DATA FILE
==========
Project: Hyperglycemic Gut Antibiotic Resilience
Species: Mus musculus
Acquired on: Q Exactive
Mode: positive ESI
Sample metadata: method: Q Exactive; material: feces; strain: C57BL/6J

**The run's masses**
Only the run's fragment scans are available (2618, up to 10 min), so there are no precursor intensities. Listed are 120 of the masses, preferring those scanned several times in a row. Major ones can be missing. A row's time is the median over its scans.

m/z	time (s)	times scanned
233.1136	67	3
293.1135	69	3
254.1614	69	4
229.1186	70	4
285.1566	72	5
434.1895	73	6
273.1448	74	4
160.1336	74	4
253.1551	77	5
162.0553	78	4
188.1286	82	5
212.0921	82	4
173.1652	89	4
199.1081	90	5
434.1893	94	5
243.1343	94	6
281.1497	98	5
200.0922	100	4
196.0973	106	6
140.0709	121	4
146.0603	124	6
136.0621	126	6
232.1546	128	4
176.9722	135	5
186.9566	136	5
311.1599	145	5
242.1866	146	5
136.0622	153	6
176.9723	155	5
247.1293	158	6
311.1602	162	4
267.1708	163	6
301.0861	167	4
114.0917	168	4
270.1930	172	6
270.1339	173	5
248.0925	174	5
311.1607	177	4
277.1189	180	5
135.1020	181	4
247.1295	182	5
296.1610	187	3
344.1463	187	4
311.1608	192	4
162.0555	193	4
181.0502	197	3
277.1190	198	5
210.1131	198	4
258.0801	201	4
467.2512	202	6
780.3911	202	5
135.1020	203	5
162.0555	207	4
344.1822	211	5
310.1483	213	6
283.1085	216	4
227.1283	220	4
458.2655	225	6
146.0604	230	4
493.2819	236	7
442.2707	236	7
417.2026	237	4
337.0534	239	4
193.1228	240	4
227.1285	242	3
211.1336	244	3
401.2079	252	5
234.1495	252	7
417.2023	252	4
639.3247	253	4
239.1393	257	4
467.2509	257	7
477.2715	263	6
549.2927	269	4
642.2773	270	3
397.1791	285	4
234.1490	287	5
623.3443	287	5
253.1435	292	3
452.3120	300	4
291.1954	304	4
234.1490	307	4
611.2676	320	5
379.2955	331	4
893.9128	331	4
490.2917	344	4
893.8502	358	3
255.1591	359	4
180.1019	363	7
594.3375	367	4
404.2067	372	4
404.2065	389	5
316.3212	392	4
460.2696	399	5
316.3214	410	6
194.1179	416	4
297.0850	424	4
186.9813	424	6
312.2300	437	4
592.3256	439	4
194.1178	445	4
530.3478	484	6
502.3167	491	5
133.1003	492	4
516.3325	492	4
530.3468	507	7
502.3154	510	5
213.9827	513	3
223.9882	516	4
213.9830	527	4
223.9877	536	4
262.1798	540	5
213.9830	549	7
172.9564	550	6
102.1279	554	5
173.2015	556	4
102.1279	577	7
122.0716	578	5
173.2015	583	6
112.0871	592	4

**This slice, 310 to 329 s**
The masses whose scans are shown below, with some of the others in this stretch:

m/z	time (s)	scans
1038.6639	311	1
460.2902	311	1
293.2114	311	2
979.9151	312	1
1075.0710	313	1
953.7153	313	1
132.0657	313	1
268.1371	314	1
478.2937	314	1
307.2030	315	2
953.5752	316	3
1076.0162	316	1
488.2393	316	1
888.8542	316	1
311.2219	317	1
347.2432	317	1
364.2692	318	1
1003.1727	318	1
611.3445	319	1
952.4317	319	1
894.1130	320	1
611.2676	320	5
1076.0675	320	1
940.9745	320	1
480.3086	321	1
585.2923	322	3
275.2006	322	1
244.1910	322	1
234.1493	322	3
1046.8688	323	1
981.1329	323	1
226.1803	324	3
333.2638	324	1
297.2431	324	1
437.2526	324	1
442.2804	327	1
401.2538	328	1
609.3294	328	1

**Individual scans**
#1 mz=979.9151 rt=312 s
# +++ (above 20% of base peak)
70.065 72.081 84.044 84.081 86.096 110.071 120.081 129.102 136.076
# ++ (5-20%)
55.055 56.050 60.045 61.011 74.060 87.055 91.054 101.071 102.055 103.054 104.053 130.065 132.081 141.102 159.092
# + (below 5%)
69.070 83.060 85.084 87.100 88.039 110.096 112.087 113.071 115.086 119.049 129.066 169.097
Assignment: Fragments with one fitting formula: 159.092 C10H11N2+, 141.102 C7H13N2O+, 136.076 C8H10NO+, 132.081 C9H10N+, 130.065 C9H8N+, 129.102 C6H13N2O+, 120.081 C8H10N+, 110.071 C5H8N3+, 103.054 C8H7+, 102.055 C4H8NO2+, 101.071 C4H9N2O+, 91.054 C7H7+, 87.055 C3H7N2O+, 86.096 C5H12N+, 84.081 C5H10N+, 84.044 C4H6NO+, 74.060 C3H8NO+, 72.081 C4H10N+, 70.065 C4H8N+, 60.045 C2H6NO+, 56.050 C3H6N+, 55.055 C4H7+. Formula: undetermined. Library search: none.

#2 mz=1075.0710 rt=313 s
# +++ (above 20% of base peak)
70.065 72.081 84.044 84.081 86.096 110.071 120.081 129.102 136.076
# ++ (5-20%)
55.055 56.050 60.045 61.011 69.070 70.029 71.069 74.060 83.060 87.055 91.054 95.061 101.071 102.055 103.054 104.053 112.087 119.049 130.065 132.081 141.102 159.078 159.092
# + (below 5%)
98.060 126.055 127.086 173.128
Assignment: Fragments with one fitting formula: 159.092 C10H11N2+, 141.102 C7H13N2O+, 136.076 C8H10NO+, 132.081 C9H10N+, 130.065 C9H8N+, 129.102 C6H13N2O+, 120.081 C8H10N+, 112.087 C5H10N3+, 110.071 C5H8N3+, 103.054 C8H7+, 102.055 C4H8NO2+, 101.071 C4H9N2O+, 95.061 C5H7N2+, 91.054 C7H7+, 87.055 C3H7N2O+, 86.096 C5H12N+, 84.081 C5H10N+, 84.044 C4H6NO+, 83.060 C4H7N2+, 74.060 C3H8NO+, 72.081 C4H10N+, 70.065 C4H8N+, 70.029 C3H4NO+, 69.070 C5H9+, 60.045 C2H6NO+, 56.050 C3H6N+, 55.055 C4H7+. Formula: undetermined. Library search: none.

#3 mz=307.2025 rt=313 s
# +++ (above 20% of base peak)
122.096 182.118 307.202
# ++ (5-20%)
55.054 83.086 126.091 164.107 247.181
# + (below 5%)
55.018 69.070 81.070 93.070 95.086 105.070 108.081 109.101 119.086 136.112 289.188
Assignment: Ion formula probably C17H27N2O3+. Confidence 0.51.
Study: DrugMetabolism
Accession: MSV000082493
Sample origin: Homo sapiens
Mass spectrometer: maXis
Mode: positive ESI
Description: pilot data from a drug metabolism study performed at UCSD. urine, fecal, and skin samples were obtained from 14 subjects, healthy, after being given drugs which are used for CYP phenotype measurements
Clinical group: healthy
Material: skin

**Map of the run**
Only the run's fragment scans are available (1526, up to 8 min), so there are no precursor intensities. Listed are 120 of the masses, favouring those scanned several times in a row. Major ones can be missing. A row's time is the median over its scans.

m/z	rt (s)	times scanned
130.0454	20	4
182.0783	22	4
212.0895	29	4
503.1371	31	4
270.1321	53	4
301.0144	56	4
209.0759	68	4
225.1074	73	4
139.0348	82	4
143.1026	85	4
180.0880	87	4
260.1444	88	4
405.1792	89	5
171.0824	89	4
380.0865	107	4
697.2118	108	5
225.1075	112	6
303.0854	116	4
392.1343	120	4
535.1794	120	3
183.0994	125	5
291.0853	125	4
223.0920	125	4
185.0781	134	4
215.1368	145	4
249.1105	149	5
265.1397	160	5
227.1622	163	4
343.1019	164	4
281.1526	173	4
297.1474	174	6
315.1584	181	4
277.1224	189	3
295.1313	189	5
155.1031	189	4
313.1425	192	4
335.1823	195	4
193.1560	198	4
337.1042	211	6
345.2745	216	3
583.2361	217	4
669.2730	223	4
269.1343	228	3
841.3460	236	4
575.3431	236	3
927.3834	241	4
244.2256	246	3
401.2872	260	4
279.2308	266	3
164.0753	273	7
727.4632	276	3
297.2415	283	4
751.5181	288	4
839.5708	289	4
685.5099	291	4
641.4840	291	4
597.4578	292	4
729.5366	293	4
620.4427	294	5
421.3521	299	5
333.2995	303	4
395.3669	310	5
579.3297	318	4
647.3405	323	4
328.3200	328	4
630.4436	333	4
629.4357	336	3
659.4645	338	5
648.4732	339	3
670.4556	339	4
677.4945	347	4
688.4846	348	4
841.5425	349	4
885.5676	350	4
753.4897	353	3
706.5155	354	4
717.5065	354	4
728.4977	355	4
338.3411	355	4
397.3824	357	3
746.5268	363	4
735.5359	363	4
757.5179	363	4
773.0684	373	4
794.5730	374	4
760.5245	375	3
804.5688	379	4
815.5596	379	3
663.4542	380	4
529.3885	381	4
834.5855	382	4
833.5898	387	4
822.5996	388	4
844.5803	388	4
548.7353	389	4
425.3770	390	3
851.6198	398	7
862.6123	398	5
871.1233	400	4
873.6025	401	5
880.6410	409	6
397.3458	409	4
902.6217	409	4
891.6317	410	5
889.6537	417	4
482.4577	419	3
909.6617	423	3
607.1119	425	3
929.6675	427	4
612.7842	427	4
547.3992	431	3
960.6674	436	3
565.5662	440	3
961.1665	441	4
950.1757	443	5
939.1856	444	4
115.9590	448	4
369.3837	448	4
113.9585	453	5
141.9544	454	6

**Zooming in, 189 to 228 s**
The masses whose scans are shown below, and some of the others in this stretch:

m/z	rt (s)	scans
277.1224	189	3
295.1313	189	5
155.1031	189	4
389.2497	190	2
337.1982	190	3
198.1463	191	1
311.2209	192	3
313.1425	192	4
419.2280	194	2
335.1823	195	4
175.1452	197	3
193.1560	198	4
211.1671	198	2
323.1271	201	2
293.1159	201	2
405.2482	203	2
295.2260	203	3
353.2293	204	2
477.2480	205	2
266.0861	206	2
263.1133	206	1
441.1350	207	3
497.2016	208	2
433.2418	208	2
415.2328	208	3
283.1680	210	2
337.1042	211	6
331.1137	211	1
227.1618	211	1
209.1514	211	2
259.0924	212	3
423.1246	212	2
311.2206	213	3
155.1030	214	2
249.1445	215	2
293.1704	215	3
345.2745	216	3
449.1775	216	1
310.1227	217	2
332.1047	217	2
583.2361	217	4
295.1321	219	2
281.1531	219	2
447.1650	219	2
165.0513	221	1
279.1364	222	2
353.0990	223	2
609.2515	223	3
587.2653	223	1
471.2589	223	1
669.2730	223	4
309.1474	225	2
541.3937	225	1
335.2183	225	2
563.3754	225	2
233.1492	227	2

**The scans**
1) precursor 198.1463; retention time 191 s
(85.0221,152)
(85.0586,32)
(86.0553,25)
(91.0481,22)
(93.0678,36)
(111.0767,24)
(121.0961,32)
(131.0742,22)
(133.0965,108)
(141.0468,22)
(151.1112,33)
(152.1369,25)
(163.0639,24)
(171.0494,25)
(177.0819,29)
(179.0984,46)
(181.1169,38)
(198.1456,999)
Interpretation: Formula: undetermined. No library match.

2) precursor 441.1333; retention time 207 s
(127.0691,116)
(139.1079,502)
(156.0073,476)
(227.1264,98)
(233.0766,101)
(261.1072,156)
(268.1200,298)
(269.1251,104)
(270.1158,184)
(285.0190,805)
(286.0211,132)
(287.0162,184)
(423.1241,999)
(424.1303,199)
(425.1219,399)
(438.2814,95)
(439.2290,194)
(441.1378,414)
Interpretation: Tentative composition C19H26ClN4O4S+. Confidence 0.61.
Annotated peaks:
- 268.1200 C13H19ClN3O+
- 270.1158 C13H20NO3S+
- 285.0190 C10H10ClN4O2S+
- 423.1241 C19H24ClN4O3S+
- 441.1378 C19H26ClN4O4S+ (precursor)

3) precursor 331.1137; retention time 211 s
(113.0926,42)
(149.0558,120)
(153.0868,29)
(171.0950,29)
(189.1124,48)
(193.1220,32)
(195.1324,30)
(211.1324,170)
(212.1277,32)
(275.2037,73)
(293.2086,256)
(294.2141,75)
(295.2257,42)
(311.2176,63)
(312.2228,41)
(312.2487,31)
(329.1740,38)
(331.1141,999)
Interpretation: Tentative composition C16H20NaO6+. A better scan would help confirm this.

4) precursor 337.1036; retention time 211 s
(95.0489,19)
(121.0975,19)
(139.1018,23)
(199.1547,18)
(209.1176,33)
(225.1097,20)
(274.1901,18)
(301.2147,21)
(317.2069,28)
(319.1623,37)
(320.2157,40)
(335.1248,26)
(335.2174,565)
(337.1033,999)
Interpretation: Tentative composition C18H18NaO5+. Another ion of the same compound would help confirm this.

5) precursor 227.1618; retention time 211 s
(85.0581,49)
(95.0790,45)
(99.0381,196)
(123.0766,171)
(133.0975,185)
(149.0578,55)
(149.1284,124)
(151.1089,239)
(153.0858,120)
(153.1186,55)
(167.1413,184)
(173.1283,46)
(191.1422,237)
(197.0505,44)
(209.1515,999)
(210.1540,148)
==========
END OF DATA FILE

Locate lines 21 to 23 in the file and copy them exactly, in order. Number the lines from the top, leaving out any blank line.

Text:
173.1652	89	4
199.1081	90	5
434.1893	94	5